"Manon of the Spring" (opening Friday at the Royal) brings Marcel Pagnol's great "Water of the Hills" saga, which began with "Jean de Florette," to a towering conclusion. Together, the two films constitute a landmark in French cinema, a tribute to the late writer.
Every frame of both films speaks of the reverence with which director Claude Berri and his co-writer, Gerard Brach, regard the wise and earthy spirit of Pagnol, who transformed his 1952 film "Manon des Sources" into a two-part novel after it was released in a truncated version.
To watch "Jean de Florette" and then "Manon of the Spring" is to be brought in touch with the most fundamental emotions and with nature at its most elemental. In this parched, gray era of moral relativity, they tackle the great themes of good and evil, of injustice and retribution, and of tragedy brought about by pride and greed and triggered by fate. In their grasp of human nature, these films provide a richness of experience with simplicity that such contemporary morality plays as "Wall Street" or even the especially dazzling "Broadcast News" cannot hope to evoke. What's at stake here is not merely careers but life and death itself.
Before seeing "Manon of the Spring," you must first see "Jean de Florette," which continues at the Westside Pavilion. To feel the full impact of "Manon," you need to experience firsthand just how hateful Cesar became in the first film. There has not been a screen character within memory who worked up such sheer loathing in the viewer as Yves Montand's Cesar Soubeyran, the stern Provencal farmer who for his own gain systematically destroys his neighbor, the gentle, trusting hunchback Jean de Florette (Gerard Depardieu).
Now it's 10 years later, which takes us to the mid-'30s. The hunchback's small daughter Manon has grown up to become an astonishingly beautiful shepherdess (Emmanuelle Beart). She lives with the kindly Baptistine (Margarita Lozano) while her mother (Elisabeth Depardieu) has left to try to resume her career as an opera singer.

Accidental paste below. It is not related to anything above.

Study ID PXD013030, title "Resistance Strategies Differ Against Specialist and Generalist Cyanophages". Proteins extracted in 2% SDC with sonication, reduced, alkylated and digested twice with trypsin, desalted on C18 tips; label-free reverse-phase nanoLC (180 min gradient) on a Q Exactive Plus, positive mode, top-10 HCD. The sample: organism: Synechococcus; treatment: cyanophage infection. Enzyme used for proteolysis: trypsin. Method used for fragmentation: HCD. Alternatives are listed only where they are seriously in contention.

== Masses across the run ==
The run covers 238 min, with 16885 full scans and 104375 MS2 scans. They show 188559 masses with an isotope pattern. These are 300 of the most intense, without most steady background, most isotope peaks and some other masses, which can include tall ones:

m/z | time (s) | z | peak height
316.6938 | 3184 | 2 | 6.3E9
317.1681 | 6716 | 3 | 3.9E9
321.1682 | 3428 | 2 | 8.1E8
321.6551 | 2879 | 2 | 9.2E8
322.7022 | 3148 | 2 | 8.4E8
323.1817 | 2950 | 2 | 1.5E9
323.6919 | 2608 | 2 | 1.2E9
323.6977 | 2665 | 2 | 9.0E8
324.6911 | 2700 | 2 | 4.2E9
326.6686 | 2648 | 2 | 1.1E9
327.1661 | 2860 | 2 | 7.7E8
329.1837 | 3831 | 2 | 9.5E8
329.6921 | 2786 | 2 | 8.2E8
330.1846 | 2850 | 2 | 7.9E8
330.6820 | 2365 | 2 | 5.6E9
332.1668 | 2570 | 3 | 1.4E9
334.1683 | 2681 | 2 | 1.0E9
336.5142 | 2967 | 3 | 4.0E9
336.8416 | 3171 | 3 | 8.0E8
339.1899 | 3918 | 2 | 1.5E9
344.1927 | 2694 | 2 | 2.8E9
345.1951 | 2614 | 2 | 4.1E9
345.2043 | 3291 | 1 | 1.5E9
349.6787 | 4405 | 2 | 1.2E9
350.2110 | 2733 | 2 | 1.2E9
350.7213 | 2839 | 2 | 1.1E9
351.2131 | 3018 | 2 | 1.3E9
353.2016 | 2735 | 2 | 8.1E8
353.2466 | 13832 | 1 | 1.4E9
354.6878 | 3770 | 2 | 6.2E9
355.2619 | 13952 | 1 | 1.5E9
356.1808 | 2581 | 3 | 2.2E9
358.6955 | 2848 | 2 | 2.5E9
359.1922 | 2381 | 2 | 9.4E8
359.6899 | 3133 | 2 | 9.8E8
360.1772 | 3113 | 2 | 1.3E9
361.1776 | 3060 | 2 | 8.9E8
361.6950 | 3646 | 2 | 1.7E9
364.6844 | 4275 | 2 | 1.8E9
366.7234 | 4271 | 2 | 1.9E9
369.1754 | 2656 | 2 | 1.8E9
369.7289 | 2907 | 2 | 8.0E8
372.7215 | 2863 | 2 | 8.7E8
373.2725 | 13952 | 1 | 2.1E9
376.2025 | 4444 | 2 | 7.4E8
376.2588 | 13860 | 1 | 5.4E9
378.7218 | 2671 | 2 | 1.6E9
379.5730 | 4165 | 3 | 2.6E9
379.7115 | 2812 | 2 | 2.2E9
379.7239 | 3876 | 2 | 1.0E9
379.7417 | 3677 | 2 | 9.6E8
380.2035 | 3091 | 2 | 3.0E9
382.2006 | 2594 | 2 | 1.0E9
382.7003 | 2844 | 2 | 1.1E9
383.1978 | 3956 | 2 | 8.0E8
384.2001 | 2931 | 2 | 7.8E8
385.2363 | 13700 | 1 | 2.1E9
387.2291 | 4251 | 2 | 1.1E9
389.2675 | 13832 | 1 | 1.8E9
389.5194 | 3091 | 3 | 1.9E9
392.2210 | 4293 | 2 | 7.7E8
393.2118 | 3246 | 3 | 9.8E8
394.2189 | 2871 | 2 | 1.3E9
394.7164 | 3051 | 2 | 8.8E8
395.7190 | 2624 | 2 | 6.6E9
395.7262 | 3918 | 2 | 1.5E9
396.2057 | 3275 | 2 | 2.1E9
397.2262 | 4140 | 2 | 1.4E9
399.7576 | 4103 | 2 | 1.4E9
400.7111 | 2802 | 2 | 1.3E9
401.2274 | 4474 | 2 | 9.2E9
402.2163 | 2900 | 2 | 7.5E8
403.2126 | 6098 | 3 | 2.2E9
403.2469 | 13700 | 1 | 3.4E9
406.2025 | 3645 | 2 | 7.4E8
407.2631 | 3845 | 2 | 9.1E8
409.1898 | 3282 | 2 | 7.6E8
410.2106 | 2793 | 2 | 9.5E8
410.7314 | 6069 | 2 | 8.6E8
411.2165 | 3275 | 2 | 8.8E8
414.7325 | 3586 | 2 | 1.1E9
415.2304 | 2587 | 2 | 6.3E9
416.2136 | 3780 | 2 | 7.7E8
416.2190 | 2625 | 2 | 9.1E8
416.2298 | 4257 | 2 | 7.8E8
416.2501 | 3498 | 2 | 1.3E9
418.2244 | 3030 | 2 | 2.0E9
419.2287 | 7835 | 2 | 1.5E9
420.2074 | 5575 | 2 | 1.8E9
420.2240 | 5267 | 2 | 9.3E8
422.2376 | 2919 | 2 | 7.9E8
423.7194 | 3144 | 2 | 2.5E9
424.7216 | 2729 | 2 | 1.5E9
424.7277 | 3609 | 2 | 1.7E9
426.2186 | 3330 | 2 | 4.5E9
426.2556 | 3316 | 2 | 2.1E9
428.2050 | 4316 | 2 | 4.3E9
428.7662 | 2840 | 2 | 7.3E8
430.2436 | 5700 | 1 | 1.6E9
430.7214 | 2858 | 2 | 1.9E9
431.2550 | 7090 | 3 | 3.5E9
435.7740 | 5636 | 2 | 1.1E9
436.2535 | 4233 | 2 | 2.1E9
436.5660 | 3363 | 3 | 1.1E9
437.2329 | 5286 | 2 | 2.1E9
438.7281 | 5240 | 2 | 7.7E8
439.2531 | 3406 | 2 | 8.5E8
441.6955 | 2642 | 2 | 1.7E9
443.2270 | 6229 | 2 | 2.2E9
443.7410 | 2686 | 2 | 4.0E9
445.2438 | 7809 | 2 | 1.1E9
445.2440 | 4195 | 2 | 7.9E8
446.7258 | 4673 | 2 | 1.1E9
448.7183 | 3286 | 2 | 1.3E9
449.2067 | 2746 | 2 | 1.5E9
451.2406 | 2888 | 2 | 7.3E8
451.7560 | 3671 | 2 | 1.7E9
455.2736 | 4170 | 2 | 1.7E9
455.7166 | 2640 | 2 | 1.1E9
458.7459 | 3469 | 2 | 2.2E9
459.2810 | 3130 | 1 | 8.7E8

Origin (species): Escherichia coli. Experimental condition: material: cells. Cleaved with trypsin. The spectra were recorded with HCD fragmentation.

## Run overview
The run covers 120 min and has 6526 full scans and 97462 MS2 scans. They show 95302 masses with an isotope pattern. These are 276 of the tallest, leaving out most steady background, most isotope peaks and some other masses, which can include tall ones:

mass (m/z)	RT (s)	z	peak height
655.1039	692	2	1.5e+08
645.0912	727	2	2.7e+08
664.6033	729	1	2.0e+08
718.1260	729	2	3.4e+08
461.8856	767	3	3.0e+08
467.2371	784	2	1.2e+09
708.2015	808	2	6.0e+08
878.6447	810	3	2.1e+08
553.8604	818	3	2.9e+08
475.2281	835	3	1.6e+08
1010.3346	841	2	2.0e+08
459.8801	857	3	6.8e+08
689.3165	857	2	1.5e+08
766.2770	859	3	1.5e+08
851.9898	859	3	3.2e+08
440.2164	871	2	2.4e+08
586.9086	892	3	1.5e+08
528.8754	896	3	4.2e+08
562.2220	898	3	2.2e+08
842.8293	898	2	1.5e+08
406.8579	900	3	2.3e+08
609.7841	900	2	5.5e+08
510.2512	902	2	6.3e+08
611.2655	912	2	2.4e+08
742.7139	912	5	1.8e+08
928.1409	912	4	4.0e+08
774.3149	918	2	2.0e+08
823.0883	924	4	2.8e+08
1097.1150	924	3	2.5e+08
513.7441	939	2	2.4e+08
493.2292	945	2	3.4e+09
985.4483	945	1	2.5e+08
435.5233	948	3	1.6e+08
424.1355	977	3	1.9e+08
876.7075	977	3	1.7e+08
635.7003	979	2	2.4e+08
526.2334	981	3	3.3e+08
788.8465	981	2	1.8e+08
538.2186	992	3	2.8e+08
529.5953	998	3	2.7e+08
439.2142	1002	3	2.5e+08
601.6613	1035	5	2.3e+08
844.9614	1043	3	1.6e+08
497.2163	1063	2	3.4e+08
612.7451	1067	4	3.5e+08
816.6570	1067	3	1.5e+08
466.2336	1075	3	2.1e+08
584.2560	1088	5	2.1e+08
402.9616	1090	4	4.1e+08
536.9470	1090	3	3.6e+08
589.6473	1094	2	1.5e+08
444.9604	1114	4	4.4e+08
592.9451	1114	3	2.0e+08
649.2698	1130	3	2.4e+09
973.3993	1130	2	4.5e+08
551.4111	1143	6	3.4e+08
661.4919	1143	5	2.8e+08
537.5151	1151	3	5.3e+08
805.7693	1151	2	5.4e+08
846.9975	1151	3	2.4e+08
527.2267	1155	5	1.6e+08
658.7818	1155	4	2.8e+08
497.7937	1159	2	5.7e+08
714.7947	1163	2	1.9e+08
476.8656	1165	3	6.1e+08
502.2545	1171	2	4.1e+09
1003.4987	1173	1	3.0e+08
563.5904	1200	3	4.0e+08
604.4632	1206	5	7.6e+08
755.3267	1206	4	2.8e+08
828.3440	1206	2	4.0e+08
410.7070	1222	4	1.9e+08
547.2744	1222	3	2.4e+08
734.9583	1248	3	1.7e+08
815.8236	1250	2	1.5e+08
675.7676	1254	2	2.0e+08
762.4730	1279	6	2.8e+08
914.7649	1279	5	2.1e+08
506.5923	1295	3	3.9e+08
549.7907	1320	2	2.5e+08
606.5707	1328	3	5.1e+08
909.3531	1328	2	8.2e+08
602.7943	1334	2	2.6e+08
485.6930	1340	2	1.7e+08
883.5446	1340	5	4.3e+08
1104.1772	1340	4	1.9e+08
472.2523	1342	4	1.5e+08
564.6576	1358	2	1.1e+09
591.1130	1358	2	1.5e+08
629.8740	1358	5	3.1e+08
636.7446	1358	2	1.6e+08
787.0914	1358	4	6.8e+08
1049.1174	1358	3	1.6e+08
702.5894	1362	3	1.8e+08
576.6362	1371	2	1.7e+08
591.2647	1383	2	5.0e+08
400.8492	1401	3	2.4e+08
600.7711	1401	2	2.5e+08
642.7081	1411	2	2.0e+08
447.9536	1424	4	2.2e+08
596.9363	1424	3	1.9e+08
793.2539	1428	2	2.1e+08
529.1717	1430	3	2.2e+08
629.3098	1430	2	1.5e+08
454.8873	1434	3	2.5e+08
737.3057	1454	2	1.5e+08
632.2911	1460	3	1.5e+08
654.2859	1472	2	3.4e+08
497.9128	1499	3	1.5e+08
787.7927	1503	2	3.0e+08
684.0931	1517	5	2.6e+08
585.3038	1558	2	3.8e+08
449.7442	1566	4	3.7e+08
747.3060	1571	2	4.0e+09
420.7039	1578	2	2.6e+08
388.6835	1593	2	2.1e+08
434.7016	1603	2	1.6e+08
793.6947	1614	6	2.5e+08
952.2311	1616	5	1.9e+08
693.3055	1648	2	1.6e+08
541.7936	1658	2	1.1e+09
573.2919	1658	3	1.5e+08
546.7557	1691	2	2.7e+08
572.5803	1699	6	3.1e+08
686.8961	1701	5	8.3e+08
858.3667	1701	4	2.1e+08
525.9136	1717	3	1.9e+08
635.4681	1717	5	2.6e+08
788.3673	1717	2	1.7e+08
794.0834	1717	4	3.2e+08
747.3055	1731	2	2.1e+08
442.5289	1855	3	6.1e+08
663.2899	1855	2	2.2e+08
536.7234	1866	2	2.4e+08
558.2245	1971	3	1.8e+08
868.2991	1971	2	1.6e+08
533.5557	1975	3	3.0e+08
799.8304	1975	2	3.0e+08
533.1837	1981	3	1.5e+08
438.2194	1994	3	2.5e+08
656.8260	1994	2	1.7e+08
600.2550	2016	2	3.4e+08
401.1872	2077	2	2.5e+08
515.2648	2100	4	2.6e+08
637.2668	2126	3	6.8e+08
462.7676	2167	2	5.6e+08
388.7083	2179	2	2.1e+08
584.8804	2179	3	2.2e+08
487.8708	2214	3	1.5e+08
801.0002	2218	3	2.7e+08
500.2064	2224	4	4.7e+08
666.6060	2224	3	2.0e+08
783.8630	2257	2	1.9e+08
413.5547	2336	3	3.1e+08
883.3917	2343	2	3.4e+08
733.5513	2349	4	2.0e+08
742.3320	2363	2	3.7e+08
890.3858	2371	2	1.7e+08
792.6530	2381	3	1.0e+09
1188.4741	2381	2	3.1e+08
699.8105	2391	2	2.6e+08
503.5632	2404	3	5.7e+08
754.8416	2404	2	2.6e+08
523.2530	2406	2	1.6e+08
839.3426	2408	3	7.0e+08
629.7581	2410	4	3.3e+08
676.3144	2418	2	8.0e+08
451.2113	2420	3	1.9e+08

Having consolidated the family fortune at the hunchback's expense, the elderly Cesar, who never married in the wake of a thwarted first love, declares that his homely, somewhat simple nephew Ugolin (Daniel Auteuil) must marry to carry on the family name. Ugolin has his heart set on the ravishing Manon.
"Manon of the Spring" reminds us how gratifying good old-fashioned revenge can be. Yet the film makers also remind us that carrying vengeance too far is ultimately futile and self-destructive. This is not a revenge drama but a tragedy--albeit one not without an earthy humor--in which Cesar, out of the workings of fate and his own character, experiences a revelation fully as devastating as that experienced by Oedipus.
As Cesar, Montand caps a remarkable career with a portrayal that will rank high in screen annals. Transforming himself into an aged, mustachioed peasant, he views the world through shrewd, narrowed eyes, foolishly self-congratulatory over the cleverness of his evil. From the cold, triumphant calculator of the first film, he becomes the frail, lonely and ultimately vulnerable old man of the second. So calmly authoritative and dignified, so deeply reflective an actor is Montand that he is able to elicit pity for Cesar even after having stirred up so much hatred for him. Auteuil, a brilliant young actor, tears you apart with his Ugolin, a simple fellow whose good instincts are hopelessly corrupted by his dominating uncle.
It is a measure of Berri's ability to communicate a passion for even the most hardscrabble land, that Beart's Manon comes across as a true child of nature rather than the White Rock maiden. Manon may dance in the nude while playing her father's harmonica, but she is no forest sprite. She is an intelligent and resourceful young woman. And Beart, who is remindful of the young Danielle Darrieux, is as talented as she is beautiful. Hippolyte Girardot is the village's handsome new teacher who pursues her; Yvonne Gamy is the blind old woman who inadvertently provides Cesar with his shattering moment of truth.
For all their strong elements of Greek tragedy, "Jean de Florette" and "Manon of the Spring" are not theater pieces but instead add up to a great, intimate screen epic in which cinematographer Bruno Nuytten's clear, unadorned images depict a harsh, timeless way of life. There is a majestic quality to the films that is heightened by Jean-Claude Petit's discreet yet full-bodied score, which has an appropriate theme inspired by Verdi's "La Forza del Destino." Seen separately or together (the second is perhaps the ideal situation), "Jean de Florette" and "Manon of the Spring" (rated PG for adult themes, some nudity) provide an extraordinarily rewarding experience.